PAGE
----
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Airline cuts back mainline service.

Byline: Tim Christie The Register-Guard

A month ago, Eugene Airport officials threw a little party with cookies and punch to celebrate the return of United Airlines providing "mainline" service to San Francisco with Boeing 737s.

On Tuesday, Airport Director Tim Doll soberly announced that as of September, United would go back to flying smaller regional planes on the Eugene-San Francisco route due to the downturn in the nation's economy and skyrocketing fuel prices.

"It's extremely frustrating," Doll said. "It's a tough market right now."

Effective Sept. 1, United Airlines will go from four flights a day with 737s to six flights a day with the smaller, regional jets, for a net loss of about 50 seats a day, Doll said. United previously had been operating seven flights a day on the route with the smaller jets.

Doll also said Horizon Air will drop one of its four daily flights to Seattle in late June.

The United mainline service will still be in place, however, during the U.S. Olympic Track & Field Trials in late June and early July, when 1,200 athletes, 500 coaches and 1,100 members of the media are expected to converge on Eugene. That's especially important for one type of track athlete in particular - pole vaulters, whose poles can be carried only by the larger jets.

Doll said he knows of no other plans to reduce air service out of Eugene, but it's possible given the battering the airline industry is taking.

"No one knows what's going to happen," he said. "If fuel prices continue to climb, the industry is going to be in trouble." At leastfive regional airlines have gone out of business in recent months. Several of the national airlines are contemplating mergers.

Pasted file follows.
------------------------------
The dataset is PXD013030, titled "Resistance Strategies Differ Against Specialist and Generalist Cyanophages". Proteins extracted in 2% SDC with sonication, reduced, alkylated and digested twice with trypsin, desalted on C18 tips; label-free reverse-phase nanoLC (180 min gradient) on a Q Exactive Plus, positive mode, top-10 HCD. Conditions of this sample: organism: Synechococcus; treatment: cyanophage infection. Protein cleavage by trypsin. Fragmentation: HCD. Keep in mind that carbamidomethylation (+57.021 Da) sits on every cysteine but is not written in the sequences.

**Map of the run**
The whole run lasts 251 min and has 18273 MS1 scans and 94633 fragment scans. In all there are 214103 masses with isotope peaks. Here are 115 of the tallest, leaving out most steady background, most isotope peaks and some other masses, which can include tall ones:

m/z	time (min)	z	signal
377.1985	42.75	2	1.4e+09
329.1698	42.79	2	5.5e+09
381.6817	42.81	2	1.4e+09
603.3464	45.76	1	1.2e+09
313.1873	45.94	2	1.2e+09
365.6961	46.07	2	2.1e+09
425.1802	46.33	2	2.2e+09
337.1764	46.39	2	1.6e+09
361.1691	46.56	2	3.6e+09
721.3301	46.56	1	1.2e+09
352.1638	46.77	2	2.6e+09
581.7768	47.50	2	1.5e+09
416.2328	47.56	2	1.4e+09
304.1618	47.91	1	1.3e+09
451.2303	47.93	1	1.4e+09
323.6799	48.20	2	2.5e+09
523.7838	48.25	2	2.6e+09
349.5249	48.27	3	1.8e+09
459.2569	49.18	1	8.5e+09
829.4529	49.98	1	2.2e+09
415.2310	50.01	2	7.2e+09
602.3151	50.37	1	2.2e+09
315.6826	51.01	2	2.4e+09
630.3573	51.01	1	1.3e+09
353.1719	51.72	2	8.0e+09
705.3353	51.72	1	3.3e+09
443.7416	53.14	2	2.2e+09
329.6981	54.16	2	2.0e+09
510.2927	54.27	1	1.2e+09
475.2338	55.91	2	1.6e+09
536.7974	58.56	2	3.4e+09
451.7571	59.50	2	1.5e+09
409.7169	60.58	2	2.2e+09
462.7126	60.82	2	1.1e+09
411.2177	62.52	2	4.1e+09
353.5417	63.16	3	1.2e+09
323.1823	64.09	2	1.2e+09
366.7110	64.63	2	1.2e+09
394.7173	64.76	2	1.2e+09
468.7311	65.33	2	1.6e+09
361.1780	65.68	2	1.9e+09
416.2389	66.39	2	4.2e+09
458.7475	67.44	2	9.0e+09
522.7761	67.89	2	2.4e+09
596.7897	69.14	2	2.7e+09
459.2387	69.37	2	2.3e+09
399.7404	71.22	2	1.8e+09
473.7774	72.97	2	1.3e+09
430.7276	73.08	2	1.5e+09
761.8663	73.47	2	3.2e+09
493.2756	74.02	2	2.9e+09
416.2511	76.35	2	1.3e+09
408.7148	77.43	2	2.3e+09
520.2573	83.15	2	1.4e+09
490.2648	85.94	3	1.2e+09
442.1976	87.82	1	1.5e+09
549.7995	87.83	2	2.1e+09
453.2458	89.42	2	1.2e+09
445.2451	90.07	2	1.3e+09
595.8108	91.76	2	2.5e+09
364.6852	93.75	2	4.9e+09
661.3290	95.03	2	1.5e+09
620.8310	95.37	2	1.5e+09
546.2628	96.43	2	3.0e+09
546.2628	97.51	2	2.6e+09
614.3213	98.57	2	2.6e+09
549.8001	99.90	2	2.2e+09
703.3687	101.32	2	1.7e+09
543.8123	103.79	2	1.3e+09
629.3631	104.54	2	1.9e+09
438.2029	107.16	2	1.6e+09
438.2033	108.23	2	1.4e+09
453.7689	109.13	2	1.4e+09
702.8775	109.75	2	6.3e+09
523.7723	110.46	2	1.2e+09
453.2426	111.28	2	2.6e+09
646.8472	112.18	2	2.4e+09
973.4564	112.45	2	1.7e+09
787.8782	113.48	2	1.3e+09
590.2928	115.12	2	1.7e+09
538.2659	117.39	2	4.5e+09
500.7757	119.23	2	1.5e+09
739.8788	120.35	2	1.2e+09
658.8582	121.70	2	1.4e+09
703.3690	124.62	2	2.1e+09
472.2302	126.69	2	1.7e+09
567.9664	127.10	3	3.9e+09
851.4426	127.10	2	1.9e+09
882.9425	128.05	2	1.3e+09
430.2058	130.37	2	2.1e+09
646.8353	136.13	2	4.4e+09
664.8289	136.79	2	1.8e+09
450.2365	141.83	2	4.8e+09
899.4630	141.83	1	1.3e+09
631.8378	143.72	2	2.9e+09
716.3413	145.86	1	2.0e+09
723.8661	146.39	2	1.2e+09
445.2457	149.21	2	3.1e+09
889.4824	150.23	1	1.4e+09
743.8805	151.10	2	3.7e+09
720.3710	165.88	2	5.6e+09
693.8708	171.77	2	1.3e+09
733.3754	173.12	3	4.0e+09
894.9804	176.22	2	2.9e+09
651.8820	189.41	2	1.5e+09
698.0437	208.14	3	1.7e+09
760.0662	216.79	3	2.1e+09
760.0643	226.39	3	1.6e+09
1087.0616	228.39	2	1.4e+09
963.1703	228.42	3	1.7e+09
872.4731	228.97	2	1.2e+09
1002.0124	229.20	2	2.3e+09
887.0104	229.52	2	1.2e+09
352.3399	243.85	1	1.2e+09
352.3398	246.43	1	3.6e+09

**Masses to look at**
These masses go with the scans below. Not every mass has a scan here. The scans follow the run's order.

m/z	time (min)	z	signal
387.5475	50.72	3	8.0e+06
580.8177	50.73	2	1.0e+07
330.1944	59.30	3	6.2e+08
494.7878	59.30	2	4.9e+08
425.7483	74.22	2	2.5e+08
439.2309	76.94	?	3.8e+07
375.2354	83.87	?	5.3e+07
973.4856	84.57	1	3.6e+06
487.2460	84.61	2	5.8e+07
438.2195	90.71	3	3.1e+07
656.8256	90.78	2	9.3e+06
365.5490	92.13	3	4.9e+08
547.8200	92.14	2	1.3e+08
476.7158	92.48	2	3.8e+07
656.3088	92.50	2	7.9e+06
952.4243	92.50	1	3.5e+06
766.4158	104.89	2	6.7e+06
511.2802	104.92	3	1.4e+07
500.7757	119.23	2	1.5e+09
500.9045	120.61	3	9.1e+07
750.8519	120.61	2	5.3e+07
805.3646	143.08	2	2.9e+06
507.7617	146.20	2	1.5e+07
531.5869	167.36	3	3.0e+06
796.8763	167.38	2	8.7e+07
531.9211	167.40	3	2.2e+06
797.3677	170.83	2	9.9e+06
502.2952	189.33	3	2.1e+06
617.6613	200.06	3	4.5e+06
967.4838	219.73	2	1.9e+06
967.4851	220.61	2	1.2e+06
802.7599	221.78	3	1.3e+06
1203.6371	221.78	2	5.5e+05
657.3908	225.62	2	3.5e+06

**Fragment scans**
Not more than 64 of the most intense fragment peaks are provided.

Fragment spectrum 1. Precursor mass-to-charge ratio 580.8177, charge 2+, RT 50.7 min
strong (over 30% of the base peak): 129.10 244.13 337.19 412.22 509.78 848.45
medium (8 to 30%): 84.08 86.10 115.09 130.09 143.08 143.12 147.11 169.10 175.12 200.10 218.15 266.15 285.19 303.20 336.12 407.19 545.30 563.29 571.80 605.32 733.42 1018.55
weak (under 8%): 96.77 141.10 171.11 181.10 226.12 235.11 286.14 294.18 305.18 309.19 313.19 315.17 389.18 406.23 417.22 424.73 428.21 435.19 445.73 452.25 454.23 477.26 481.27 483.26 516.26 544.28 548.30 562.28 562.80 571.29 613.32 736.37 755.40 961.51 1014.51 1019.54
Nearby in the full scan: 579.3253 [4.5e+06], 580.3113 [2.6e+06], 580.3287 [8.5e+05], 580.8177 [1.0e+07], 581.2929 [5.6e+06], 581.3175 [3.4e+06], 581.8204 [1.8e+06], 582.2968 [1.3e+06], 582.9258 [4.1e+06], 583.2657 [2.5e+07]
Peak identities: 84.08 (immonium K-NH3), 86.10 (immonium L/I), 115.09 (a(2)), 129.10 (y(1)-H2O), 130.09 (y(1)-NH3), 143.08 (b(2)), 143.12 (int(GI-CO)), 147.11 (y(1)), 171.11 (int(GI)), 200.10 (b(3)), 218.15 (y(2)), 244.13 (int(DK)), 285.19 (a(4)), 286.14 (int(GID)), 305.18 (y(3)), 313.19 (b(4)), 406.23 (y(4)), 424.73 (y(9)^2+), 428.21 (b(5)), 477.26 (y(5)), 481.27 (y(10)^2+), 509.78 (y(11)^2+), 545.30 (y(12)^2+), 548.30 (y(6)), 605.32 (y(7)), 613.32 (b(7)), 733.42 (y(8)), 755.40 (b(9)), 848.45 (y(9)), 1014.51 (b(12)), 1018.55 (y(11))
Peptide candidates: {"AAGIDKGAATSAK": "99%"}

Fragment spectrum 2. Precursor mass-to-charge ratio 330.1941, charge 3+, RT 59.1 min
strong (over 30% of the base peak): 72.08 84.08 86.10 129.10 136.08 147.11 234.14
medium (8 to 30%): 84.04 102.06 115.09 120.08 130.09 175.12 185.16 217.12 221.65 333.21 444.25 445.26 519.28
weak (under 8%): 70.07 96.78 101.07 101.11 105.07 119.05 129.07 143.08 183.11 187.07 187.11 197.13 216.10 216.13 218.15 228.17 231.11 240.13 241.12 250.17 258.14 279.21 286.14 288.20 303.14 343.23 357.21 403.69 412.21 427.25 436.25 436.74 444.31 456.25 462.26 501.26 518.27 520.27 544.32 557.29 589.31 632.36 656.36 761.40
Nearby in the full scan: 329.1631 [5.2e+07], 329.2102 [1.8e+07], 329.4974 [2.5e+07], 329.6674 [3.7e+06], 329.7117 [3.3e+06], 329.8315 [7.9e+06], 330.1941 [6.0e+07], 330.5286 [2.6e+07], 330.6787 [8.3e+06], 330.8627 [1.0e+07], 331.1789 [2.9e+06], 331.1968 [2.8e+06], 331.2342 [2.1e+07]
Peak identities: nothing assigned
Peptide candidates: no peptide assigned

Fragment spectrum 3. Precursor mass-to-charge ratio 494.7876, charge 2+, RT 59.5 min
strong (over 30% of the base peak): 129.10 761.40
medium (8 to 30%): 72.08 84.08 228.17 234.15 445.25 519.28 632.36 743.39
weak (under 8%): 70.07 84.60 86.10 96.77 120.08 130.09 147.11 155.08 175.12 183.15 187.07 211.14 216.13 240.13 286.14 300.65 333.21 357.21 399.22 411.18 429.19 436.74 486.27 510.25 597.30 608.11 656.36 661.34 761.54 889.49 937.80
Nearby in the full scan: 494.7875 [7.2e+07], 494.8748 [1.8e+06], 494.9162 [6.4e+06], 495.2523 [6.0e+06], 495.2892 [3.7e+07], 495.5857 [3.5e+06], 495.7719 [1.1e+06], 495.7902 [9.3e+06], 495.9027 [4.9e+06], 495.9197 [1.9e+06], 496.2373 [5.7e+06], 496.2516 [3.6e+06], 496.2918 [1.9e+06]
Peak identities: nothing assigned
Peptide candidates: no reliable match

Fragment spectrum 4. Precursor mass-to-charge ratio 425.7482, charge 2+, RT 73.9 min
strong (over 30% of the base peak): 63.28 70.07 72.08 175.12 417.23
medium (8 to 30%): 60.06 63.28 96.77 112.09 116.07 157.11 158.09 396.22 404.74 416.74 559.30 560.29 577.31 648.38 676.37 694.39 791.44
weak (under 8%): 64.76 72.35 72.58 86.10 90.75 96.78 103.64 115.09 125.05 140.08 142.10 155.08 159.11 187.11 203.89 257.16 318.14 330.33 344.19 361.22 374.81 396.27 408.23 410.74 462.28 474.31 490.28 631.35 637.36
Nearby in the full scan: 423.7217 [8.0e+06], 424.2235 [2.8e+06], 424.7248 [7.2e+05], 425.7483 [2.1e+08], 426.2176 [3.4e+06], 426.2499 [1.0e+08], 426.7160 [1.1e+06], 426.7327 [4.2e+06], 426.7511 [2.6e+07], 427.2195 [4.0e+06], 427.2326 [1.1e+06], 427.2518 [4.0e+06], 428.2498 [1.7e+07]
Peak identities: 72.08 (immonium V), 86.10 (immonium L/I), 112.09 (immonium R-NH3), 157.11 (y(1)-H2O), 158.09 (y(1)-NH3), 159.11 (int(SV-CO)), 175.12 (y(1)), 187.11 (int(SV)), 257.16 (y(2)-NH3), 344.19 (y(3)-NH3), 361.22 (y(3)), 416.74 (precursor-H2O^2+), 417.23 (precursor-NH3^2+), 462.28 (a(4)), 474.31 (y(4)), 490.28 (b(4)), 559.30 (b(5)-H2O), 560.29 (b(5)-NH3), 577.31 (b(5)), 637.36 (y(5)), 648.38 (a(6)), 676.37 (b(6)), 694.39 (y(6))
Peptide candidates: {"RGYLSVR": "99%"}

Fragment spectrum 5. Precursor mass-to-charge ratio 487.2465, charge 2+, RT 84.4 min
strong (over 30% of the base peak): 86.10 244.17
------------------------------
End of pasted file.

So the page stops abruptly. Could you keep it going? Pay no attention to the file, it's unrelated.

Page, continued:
United discontinued mainline service to Eugene in 2003 during a market downturn and replaced it with United Express service, which used 50- to 66-seat regional jets operated by SkyWest Airlines. To persuade United Airlines to bring back the big jets, the airport worked with the Eugene and Springfield chambers of commerce, the Convention & Visitors Association of Lane County Oregon and Lane Metro Partnership, an economic development agency.

Together, the groups offered a marketing and promotional incentive package to United worth $80,000 to $90,000. The airport put up $10,000 cash, plus a $14,000 telecom grant from the city of Eugene for cable advertising. The four other groups put up a total of $10,000. The remainder of the package was in the form of in-kind contributions such as a billboard advertisement.

The billboard can be seen on the road leading to the airport, and depicts a jet flying over the Golden Gate Bridge with the message, "United Mainline - Big Jets, Connecting You to the Bay Area and Beyond."

Dave Hauser, executive director of the Eugene Area Chamber of Commerce, said he was disappointed, although not surprised that United decided to end the mainline service out of Eugene.

"We always recognize our airport operates within a larger context of the airline industry," he said. "And certainly there are some pretty significant changes underway in the industry today with rising fuel costs and economic uncertainty."

The air development partners will continue to work for improved air service here, but Hauser confessed sometimes it feels like the community is taking one step forward and two steps back.

"Certainly it (is) fortunate we have been able to take those steps forward," he said. "Everytime you have a setback it's helpful to remind ourselves that we've made some great progress along the way."

Air service plays a key role in economic development, he said.

"Literally every single economic engine in our country - health care, higher education, manufacturing - they all have the need to get in and out of the community," he said. "Quality air service drives quality economic development. It's difficult to have one without the other."

The cutback is part of a broader cost-saving plan by United Airlines that will see it reduce its domestic capacity by 9 percent. The Chicago-based airline lost $542 million in the first quarter of 2008, driven mostly by a $618 million increase in fuel costs. United also is permanently removing 30 of its narrowbody aircraft from service.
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Title Annotation:City/Region; United going to smaller planes between Eugene and San Francisco in September
Publication:The Register-Guard (Eugene, OR)
Date:Apr 30, 2008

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